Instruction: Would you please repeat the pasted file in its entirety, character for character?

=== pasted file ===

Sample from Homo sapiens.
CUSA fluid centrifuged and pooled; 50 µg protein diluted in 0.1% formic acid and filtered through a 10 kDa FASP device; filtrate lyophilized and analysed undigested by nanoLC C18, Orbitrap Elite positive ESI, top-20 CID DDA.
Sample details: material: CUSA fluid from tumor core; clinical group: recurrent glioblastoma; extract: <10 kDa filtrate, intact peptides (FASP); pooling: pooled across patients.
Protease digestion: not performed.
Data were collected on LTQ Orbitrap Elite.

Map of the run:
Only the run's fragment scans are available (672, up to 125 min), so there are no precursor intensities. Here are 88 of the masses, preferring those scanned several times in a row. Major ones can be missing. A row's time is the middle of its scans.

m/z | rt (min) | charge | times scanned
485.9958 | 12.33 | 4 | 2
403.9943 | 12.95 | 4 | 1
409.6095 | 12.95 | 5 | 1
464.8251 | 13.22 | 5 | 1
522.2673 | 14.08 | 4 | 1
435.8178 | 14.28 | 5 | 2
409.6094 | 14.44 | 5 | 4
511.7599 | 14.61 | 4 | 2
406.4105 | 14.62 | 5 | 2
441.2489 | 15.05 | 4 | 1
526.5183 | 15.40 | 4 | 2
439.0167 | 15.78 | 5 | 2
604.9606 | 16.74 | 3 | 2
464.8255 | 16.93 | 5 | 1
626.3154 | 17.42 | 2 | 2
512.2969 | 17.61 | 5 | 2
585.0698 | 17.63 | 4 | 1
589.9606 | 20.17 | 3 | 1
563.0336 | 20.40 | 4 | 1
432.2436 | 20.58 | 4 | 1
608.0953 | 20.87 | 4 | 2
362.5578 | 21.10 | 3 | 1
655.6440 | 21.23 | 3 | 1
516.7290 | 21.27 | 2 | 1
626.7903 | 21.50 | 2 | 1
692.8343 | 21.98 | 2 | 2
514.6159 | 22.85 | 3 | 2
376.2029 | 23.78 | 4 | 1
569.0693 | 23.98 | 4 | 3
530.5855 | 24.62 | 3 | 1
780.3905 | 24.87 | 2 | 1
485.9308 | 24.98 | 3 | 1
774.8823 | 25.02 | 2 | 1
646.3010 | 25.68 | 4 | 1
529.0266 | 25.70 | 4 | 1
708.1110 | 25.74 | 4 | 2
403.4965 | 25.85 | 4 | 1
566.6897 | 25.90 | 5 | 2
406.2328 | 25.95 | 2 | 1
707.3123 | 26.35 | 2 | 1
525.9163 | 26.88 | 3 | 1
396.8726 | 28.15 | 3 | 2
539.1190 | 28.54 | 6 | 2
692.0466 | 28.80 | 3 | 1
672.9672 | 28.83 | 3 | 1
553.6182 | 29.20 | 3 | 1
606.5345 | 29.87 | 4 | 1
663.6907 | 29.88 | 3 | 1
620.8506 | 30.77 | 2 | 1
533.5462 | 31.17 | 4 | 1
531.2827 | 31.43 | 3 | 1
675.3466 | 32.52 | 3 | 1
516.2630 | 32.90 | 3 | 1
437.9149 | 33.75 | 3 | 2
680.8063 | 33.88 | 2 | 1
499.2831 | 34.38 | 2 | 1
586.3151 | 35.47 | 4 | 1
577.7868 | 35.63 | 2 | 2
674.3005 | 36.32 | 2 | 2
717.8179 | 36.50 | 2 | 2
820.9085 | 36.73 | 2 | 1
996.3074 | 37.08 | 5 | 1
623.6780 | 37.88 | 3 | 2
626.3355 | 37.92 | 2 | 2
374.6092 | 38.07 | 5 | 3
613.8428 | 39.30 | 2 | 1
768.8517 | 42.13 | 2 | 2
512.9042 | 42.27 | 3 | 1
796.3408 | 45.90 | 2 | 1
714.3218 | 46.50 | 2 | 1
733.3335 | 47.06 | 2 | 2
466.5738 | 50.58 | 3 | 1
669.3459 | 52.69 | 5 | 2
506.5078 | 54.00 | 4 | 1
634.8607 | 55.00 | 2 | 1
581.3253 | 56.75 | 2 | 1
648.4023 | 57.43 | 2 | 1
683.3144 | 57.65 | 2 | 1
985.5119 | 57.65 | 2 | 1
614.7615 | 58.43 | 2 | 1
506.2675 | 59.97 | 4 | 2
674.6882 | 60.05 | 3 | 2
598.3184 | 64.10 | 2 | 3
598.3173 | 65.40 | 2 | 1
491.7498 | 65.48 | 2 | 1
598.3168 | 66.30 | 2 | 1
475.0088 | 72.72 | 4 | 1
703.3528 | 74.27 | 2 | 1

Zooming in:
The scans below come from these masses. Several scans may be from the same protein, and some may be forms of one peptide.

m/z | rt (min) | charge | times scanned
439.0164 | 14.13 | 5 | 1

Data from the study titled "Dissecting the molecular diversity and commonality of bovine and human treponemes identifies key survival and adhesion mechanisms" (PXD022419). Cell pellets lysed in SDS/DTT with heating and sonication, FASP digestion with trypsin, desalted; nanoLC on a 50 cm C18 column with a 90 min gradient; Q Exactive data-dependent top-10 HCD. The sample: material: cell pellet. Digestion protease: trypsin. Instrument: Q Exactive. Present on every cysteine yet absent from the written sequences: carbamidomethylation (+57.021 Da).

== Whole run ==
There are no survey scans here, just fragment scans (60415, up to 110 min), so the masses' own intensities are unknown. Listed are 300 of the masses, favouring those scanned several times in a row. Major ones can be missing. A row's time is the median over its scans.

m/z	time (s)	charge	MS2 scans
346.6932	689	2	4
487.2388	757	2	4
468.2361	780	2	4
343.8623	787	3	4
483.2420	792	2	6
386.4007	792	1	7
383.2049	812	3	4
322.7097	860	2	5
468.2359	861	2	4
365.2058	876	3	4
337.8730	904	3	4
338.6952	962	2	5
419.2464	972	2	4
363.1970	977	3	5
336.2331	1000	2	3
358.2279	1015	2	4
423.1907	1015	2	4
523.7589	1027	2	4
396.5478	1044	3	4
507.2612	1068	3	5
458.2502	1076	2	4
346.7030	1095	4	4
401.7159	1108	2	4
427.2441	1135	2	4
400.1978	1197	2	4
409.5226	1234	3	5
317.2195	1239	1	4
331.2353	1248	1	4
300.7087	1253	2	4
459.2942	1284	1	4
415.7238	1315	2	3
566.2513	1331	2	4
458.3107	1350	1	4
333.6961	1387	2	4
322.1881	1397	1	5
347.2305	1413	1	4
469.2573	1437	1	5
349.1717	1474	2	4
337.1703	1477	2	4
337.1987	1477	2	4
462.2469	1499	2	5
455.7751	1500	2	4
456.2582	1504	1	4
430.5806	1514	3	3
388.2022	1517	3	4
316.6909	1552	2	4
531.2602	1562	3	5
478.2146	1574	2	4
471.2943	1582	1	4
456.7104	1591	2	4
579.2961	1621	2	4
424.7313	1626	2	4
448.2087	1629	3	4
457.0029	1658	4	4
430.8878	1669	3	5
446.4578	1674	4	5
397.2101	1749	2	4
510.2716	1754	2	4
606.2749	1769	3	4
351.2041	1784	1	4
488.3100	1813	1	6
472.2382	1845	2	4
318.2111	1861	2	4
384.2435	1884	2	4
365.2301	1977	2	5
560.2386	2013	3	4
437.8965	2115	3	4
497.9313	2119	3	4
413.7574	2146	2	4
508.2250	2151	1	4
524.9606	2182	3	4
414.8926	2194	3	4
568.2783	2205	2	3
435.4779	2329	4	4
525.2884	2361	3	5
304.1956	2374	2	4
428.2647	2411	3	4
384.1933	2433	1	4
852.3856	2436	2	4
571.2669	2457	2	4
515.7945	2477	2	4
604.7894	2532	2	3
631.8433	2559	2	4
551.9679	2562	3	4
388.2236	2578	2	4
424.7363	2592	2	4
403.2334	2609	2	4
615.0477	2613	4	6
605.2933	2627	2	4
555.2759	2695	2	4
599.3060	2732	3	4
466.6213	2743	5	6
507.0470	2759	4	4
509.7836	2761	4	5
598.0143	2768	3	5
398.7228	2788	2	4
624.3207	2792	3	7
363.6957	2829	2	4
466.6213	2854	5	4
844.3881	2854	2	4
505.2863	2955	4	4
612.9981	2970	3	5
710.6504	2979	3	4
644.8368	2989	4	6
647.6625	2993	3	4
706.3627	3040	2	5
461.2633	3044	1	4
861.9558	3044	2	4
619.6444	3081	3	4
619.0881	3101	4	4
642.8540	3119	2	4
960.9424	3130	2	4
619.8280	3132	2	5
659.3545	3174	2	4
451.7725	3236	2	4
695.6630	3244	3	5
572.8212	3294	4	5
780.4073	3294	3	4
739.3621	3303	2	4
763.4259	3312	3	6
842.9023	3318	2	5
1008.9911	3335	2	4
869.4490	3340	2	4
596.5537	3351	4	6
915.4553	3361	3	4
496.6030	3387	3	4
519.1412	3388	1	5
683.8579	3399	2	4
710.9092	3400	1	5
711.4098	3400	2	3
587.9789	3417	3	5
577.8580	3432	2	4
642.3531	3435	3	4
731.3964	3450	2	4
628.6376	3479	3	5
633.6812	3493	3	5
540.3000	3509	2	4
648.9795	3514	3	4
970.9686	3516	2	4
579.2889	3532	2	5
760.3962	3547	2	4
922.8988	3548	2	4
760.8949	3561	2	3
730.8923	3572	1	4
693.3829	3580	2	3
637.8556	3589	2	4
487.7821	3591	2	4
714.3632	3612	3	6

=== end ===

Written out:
Sample from Homo sapiens.
CUSA fluid centrifuged and pooled; 50 µg protein diluted in 0.1% formic acid and filtered through a 10 kDa FASP device; filtrate lyophilized and analysed undigested by nanoLC C18, Orbitrap Elite positive ESI, top-20 CID DDA.
Sample details: material: CUSA fluid from tumor core; clinical group: recurrent glioblastoma; extract: <10 kDa filtrate, intact peptides (FASP); pooling: pooled across patients.
Protease digestion: not performed.
Data were collected on LTQ Orbitrap Elite.

Map of the run:
Only the run's fragment scans are available (672, up to 125 min), so there are no precursor intensities. Here are 88 of the masses, preferring those scanned several times in a row. Major ones can be missing. A row's time is the middle of its scans.

m/z | rt (min) | charge | times scanned
485.9958 | 12.33 | 4 | 2
403.9943 | 12.95 | 4 | 1
409.6095 | 12.95 | 5 | 1
464.8251 | 13.22 | 5 | 1
522.2673 | 14.08 | 4 | 1
435.8178 | 14.28 | 5 | 2
409.6094 | 14.44 | 5 | 4
511.7599 | 14.61 | 4 | 2
406.4105 | 14.62 | 5 | 2
441.2489 | 15.05 | 4 | 1
526.5183 | 15.40 | 4 | 2
439.0167 | 15.78 | 5 | 2
604.9606 | 16.74 | 3 | 2
464.8255 | 16.93 | 5 | 1
626.3154 | 17.42 | 2 | 2
512.2969 | 17.61 | 5 | 2
585.0698 | 17.63 | 4 | 1
589.9606 | 20.17 | 3 | 1
563.0336 | 20.40 | 4 | 1
432.2436 | 20.58 | 4 | 1
608.0953 | 20.87 | 4 | 2
362.5578 | 21.10 | 3 | 1
655.6440 | 21.23 | 3 | 1
516.7290 | 21.27 | 2 | 1
626.7903 | 21.50 | 2 | 1
692.8343 | 21.98 | 2 | 2
514.6159 | 22.85 | 3 | 2
376.2029 | 23.78 | 4 | 1
569.0693 | 23.98 | 4 | 3
530.5855 | 24.62 | 3 | 1
780.3905 | 24.87 | 2 | 1
485.9308 | 24.98 | 3 | 1
774.8823 | 25.02 | 2 | 1
646.3010 | 25.68 | 4 | 1
529.0266 | 25.70 | 4 | 1
708.1110 | 25.74 | 4 | 2
403.4965 | 25.85 | 4 | 1
566.6897 | 25.90 | 5 | 2
406.2328 | 25.95 | 2 | 1
707.3123 | 26.35 | 2 | 1
525.9163 | 26.88 | 3 | 1
396.8726 | 28.15 | 3 | 2
539.1190 | 28.54 | 6 | 2
692.0466 | 28.80 | 3 | 1
672.9672 | 28.83 | 3 | 1
553.6182 | 29.20 | 3 | 1
606.5345 | 29.87 | 4 | 1
663.6907 | 29.88 | 3 | 1
620.8506 | 30.77 | 2 | 1
533.5462 | 31.17 | 4 | 1
531.2827 | 31.43 | 3 | 1
675.3466 | 32.52 | 3 | 1
516.2630 | 32.90 | 3 | 1
437.9149 | 33.75 | 3 | 2
680.8063 | 33.88 | 2 | 1
499.2831 | 34.38 | 2 | 1
586.3151 | 35.47 | 4 | 1
577.7868 | 35.63 | 2 | 2
674.3005 | 36.32 | 2 | 2
717.8179 | 36.50 | 2 | 2
820.9085 | 36.73 | 2 | 1
996.3074 | 37.08 | 5 | 1
623.6780 | 37.88 | 3 | 2
626.3355 | 37.92 | 2 | 2
374.6092 | 38.07 | 5 | 3
613.8428 | 39.30 | 2 | 1
768.8517 | 42.13 | 2 | 2
512.9042 | 42.27 | 3 | 1
796.3408 | 45.90 | 2 | 1
714.3218 | 46.50 | 2 | 1
733.3335 | 47.06 | 2 | 2
466.5738 | 50.58 | 3 | 1
669.3459 | 52.69 | 5 | 2
506.5078 | 54.00 | 4 | 1
634.8607 | 55.00 | 2 | 1
581.3253 | 56.75 | 2 | 1
648.4023 | 57.43 | 2 | 1
683.3144 | 57.65 | 2 | 1
985.5119 | 57.65 | 2 | 1
614.7615 | 58.43 | 2 | 1
506.2675 | 59.97 | 4 | 2
674.6882 | 60.05 | 3 | 2
598.3184 | 64.10 | 2 | 3
598.3173 | 65.40 | 2 | 1
491.7498 | 65.48 | 2 | 1
598.3168 | 66.30 | 2 | 1
475.0088 | 72.72 | 4 | 1
703.3528 | 74.27 | 2 | 1

Zooming in:
The scans below come from these masses. Several scans may be from the same protein, and some may be forms of one peptide.

m/z | rt (min) | charge | times scanned
439.0164 | 14.13 | 5 | 1

Data from the study titled "Dissecting the molecular diversity and commonality of bovine and human treponemes identifies key survival and adhesion mechanisms" (PXD022419). Cell pellets lysed in SDS/DTT with heating and sonication, FASP digestion with trypsin, desalted; nanoLC on a 50 cm C18 column with a 90 min gradient; Q Exactive data-dependent top-10 HCD. The sample: material: cell pellet. Digestion protease: trypsin. Instrument: Q Exactive. Present on every cysteine yet absent from the written sequences: carbamidomethylation (+57.021 Da).

== Whole run ==
There are no survey scans here, just fragment scans (60415, up to 110 min), so the masses' own intensities are unknown. Listed are 300 of the masses, favouring those scanned several times in a row. Major ones can be missing. A row's time is the median over its scans.

m/z	time (s)	charge	MS2 scans
346.6932	689	2	4
487.2388	757	2	4
468.2361	780	2	4
343.8623	787	3	4
483.2420	792	2	6
386.4007	792	1	7
383.2049	812	3	4
322.7097	860	2	5
468.2359	861	2	4
365.2058	876	3	4
337.8730	904	3	4
338.6952	962	2	5
419.2464	972	2	4
363.1970	977	3	5
336.2331	1000	2	3
358.2279	1015	2	4
423.1907	1015	2	4
523.7589	1027	2	4
396.5478	1044	3	4
507.2612	1068	3	5
458.2502	1076	2	4
346.7030	1095	4	4
401.7159	1108	2	4
427.2441	1135	2	4
400.1978	1197	2	4
409.5226	1234	3	5
317.2195	1239	1	4
331.2353	1248	1	4
300.7087	1253	2	4
459.2942	1284	1	4
415.7238	1315	2	3
566.2513	1331	2	4
458.3107	1350	1	4
333.6961	1387	2	4
322.1881	1397	1	5
347.2305	1413	1	4
469.2573	1437	1	5
349.1717	1474	2	4
337.1703	1477	2	4
337.1987	1477	2	4
462.2469	1499	2	5
455.7751	1500	2	4
456.2582	1504	1	4
430.5806	1514	3	3
388.2022	1517	3	4
316.6909	1552	2	4
531.2602	1562	3	5
478.2146	1574	2	4
471.2943	1582	1	4
456.7104	1591	2	4
579.2961	1621	2	4
424.7313	1626	2	4
448.2087	1629	3	4
457.0029	1658	4	4
430.8878	1669	3	5
446.4578	1674	4	5
397.2101	1749	2	4
510.2716	1754	2	4
606.2749	1769	3	4
351.2041	1784	1	4
488.3100	1813	1	6
472.2382	1845	2	4
318.2111	1861	2	4
384.2435	1884	2	4
365.2301	1977	2	5
560.2386	2013	3	4
437.8965	2115	3	4
497.9313	2119	3	4
413.7574	2146	2	4
508.2250	2151	1	4
524.9606	2182	3	4
414.8926	2194	3	4
568.2783	2205	2	3
435.4779	2329	4	4
525.2884	2361	3	5
304.1956	2374	2	4
428.2647	2411	3	4
384.1933	2433	1	4
852.3856	2436	2	4
571.2669	2457	2	4
515.7945	2477	2	4
604.7894	2532	2	3
631.8433	2559	2	4
551.9679	2562	3	4
388.2236	2578	2	4
424.7363	2592	2	4
403.2334	2609	2	4
615.0477	2613	4	6
605.2933	2627	2	4
555.2759	2695	2	4
599.3060	2732	3	4
466.6213	2743	5	6
507.0470	2759	4	4
509.7836	2761	4	5
598.0143	2768	3	5
398.7228	2788	2	4
624.3207	2792	3	7
363.6957	2829	2	4
466.6213	2854	5	4
844.3881	2854	2	4
505.2863	2955	4	4
612.9981	2970	3	5
710.6504	2979	3	4
644.8368	2989	4	6
647.6625	2993	3	4
706.3627	3040	2	5
461.2633	3044	1	4
861.9558	3044	2	4
619.6444	3081	3	4
619.0881	3101	4	4
642.8540	3119	2	4
960.9424	3130	2	4
619.8280	3132	2	5
659.3545	3174	2	4
451.7725	3236	2	4
695.6630	3244	3	5
572.8212	3294	4	5
780.4073	3294	3	4
739.3621	3303	2	4
763.4259	3312	3	6
842.9023	3318	2	5
1008.9911	3335	2	4
869.4490	3340	2	4
596.5537	3351	4	6
915.4553	3361	3	4
496.6030	3387	3	4
519.1412	3388	1	5
683.8579	3399	2	4
710.9092	3400	1	5
711.4098	3400	2	3
587.9789	3417	3	5
577.8580	3432	2	4
642.3531	3435	3	4
731.3964	3450	2	4
628.6376	3479	3	5
633.6812	3493	3	5
540.3000	3509	2	4
648.9795	3514	3	4
970.9686	3516	2	4
579.2889	3532	2	5
760.3962	3547	2	4
922.8988	3548	2	4
760.8949	3561	2	3
730.8923	3572	1	4
693.3829	3580	2	3
637.8556	3589	2	4
487.7821	3591	2	4
714.3632	3612	3	6